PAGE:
Your life story is full of good and bad events. As the main character, you are growing and changing throughout the story. The story’s author creates the setting, beginning, plot, climax, and ending. All stories contain key elements, and your life story is not any different. However, as the main character, you have little control over those elements. You did not get to choose the time and place you were born. Likewise, you did not get to choose your family or the people around you. As we grew, we got to make some choices. However, we also see many more situations happen that we have had no control over whatsoever. Eventually, we understand that an almighty author is at work.
The almighty author has a purpose for every event in your story.
If you’re like me, you question why the author writes certain events into your life. You probably prefer you could skip a few scenes or chapters. You may even wonder if you are the villain of your own story. While the author promises that all things will work for good (Romans 8:28), you question how the events you living through can be good.
I recently listened to a podcast on recent scandals at my alma mater. Gangster Capitalism Season 3 shares information they collected on Liberty University and Jerry Falwell Jr. The more I listened, the more I wondered why God would allow such awful events to continue. It is hard to imagine that God could use horrific situations for good. However, as I wondered how these events affected my life story and even more the life stories of those directly involved, I listened to a sermon on Acts 8-9. As I listened, God revealed a few important ideas in this scripture that can be applied to our life stories.
Your life story includes injustices.
In Acts 8:1-4, we read that a great persecution broke out against the church in Jerusalem. Saul was going from house to house dragging men and women to prison. It is hard to imagine being put into prison for your faith. In addition, it was Saul’s goal to destroy the church. Yet, God used these events to scatter the church and allow the gospel to be preached in other areas. Did God cause Saul to persecute Christians? No. However, He allowed it and used it for His glory. Likewise, God can use people and their sins to fulfill His will. What appears to us as injustice can be God working for His greater good.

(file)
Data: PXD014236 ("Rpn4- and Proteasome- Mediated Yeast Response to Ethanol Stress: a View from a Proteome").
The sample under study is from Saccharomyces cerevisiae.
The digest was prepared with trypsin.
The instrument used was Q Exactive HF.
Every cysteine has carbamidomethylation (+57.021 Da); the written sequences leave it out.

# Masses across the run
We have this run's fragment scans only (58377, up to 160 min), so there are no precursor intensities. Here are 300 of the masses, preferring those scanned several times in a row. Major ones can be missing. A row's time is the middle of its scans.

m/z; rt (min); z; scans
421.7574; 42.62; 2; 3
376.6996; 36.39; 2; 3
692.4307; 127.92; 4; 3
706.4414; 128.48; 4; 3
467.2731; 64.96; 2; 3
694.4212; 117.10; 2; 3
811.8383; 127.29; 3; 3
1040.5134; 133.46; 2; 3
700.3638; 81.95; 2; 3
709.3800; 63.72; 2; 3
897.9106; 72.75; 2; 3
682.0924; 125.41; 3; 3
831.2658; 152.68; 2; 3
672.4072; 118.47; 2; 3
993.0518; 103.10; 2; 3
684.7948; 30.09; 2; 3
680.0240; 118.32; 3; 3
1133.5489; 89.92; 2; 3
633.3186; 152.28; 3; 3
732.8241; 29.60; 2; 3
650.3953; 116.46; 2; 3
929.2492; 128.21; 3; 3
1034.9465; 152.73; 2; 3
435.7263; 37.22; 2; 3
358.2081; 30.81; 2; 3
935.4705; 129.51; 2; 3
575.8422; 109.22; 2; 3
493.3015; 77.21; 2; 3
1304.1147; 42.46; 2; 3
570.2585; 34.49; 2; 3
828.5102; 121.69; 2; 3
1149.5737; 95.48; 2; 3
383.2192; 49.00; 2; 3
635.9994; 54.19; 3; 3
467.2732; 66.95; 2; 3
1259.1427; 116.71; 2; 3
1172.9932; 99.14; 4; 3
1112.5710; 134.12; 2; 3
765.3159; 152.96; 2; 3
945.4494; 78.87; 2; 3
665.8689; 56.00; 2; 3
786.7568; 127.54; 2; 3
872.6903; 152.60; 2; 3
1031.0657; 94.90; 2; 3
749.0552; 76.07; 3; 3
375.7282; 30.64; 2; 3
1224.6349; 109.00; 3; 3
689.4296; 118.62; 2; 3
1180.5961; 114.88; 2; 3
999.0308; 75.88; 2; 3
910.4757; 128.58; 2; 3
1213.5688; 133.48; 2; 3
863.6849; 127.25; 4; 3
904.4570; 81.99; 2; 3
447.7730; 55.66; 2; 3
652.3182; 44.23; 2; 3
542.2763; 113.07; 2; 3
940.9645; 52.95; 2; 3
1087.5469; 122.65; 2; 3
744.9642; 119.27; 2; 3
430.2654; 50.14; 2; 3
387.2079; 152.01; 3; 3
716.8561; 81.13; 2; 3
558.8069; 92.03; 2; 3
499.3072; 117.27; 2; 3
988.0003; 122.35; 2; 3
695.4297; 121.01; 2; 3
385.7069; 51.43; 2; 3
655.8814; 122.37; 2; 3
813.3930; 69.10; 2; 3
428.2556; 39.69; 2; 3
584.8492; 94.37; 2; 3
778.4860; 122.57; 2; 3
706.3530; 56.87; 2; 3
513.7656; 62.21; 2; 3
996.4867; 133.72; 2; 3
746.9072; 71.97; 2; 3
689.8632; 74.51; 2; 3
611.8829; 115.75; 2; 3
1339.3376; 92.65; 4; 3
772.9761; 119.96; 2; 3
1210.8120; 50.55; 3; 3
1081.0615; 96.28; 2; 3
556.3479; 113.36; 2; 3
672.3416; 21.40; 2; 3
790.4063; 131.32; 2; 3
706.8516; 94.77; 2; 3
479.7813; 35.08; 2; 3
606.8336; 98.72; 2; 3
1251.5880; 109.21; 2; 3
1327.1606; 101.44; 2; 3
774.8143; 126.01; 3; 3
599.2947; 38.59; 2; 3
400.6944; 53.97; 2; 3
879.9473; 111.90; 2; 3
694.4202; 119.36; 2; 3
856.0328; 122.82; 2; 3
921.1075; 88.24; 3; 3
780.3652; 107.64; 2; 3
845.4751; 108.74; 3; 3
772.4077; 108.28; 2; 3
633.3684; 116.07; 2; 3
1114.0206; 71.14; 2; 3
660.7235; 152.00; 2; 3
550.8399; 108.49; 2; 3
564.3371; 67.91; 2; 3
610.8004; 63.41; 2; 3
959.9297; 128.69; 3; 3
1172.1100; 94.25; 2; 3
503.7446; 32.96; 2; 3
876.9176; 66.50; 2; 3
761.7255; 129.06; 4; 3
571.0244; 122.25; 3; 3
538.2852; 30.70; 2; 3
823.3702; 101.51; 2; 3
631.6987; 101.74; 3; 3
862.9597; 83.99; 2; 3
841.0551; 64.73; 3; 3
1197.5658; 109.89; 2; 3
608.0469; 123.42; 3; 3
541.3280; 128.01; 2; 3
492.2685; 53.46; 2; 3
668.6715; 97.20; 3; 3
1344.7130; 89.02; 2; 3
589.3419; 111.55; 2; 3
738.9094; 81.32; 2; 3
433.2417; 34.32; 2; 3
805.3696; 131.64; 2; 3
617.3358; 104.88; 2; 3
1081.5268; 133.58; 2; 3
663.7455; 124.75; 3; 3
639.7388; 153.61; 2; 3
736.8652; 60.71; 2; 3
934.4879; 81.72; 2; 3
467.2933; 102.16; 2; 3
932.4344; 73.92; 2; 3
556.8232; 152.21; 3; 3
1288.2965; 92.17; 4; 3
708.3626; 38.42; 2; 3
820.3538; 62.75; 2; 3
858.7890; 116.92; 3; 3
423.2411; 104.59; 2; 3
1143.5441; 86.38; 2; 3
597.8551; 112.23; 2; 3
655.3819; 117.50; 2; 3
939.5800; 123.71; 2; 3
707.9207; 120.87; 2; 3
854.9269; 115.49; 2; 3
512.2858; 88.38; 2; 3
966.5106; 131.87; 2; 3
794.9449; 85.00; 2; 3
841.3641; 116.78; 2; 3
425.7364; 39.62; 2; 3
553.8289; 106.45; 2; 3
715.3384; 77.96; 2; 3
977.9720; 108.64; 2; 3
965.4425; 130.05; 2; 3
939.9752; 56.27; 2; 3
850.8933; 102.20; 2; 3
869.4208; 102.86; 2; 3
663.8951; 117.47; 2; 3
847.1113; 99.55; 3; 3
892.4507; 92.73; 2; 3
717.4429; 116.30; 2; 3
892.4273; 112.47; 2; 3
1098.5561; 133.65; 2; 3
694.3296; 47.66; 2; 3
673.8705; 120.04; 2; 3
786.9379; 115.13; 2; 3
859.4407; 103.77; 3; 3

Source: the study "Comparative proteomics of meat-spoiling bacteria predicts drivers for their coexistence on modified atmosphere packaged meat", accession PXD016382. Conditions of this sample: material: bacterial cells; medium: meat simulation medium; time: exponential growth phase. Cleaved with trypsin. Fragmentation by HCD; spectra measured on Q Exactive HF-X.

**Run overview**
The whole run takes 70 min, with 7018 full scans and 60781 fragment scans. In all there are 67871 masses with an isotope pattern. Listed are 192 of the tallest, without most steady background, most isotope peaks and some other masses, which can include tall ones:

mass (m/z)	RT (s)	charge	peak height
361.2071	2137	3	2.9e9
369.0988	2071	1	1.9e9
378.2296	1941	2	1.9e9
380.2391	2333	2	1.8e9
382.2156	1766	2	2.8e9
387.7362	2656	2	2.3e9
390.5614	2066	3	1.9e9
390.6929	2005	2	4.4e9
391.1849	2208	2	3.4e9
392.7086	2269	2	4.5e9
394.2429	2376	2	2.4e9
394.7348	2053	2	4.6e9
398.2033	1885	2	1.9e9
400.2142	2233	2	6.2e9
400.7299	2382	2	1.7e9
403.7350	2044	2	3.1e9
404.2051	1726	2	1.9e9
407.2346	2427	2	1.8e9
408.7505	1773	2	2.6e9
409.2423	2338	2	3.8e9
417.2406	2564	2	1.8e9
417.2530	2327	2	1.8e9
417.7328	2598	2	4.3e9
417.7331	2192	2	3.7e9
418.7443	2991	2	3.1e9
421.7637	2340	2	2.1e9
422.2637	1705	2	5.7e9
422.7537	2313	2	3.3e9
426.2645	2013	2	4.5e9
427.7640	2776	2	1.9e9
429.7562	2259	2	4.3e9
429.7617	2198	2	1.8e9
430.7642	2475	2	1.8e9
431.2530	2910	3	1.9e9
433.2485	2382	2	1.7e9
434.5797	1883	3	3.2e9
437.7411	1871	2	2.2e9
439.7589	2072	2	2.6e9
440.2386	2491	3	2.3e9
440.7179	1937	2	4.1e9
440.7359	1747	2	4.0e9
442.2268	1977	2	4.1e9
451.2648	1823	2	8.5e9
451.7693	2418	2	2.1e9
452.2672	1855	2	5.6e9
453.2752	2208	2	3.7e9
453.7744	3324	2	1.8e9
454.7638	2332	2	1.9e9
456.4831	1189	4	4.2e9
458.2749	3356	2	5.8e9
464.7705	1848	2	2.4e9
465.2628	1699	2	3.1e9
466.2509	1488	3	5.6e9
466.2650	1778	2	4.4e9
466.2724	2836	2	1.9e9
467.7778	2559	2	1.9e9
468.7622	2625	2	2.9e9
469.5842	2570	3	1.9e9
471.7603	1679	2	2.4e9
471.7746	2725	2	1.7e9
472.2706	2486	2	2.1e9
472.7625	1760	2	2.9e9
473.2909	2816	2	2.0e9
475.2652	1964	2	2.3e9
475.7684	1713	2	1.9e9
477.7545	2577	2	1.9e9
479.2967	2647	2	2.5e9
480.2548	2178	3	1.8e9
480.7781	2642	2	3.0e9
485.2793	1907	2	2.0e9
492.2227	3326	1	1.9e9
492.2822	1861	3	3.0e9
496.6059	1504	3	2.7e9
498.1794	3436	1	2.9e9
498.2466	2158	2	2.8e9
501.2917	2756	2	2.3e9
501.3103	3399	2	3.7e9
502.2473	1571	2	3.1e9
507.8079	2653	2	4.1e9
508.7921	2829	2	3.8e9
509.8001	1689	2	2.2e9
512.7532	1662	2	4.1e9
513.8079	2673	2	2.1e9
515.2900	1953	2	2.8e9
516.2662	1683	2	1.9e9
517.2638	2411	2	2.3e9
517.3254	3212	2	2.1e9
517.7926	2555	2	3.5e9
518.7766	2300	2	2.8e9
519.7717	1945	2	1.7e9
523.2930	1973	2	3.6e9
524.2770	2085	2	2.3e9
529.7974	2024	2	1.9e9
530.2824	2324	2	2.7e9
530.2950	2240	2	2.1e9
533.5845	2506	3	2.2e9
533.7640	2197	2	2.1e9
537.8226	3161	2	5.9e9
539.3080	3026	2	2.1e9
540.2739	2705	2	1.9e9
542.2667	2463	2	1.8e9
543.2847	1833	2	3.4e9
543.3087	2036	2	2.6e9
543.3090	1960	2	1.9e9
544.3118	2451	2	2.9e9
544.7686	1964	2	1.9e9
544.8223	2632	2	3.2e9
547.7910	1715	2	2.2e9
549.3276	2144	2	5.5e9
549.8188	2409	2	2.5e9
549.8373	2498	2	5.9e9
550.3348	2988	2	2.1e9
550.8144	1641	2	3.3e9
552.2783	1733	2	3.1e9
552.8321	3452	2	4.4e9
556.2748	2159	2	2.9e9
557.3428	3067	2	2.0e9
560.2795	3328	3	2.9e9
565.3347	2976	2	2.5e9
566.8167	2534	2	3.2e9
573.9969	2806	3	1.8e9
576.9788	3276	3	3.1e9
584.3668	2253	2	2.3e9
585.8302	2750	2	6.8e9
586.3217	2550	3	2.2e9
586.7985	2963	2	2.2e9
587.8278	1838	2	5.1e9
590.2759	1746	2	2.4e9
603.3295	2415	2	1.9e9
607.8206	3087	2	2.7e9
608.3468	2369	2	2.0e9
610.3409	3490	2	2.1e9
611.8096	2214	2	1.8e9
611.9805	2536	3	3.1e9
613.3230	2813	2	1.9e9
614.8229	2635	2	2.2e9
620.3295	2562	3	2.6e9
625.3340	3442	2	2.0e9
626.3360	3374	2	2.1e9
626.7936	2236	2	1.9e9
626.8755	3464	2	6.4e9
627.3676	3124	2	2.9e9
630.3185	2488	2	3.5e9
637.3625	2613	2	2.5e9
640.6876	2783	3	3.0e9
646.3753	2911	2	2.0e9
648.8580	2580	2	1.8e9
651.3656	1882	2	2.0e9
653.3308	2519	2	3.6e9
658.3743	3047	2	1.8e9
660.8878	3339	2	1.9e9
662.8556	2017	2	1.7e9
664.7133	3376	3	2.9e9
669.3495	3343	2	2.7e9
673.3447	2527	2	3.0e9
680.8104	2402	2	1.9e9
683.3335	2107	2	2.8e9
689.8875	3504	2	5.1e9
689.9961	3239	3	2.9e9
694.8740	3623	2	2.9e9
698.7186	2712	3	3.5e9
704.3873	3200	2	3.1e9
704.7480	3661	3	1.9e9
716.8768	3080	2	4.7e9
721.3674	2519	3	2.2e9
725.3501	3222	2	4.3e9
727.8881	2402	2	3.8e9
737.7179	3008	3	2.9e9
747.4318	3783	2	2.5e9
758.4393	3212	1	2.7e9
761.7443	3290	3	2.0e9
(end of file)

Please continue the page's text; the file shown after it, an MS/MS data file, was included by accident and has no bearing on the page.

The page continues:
Your life story includes pain.
Secondly, God had the plan to transform Saul too. In Acts 9, as Saul continued murderous threats against the disciples, He set out to capture Christians in Damascus. En route, he encountered Jesus and then spent the next three days blind without drinking or eating (verses 8-9).
I recently sat beside my father-in-law the few days before he died. He knew he was at the end of his life and spent three days without drinking or eating. Therefore, when I read about Saul, I imagined that he also must have believed his life was ending. During these days, God sends Ananias to Saul. Then, Saul is given back his sight and is filled with the Holy Spirit. In addition, he is baptized, eats, and begins preaching that Jesus is the son of God (verses 18-20). Does God cause pain? No. However, He never wastes the pain that we experience.
Trusting the almighty author
Ephesians 2:4-10 sums up these ideas well. We can trust the author of our stories because He loves us and is rich in mercy. His grace saves us. We are his handiwork, created to do good works that God authored in advance for us. We may not understand why we have to experience injustices and pain in our life stories. However, we can trust that the author is using all the events of our lives for good.
Your life story will produce fruit
While we cannot trust the almighty author to write happy and sweet events, we know His Spirit will grow love, joy, peace, patience, kindness, goodness, gentleness, faithfulness, and self-control through our stories. Our life stories can be fruitful. (Galatians 5:22-23).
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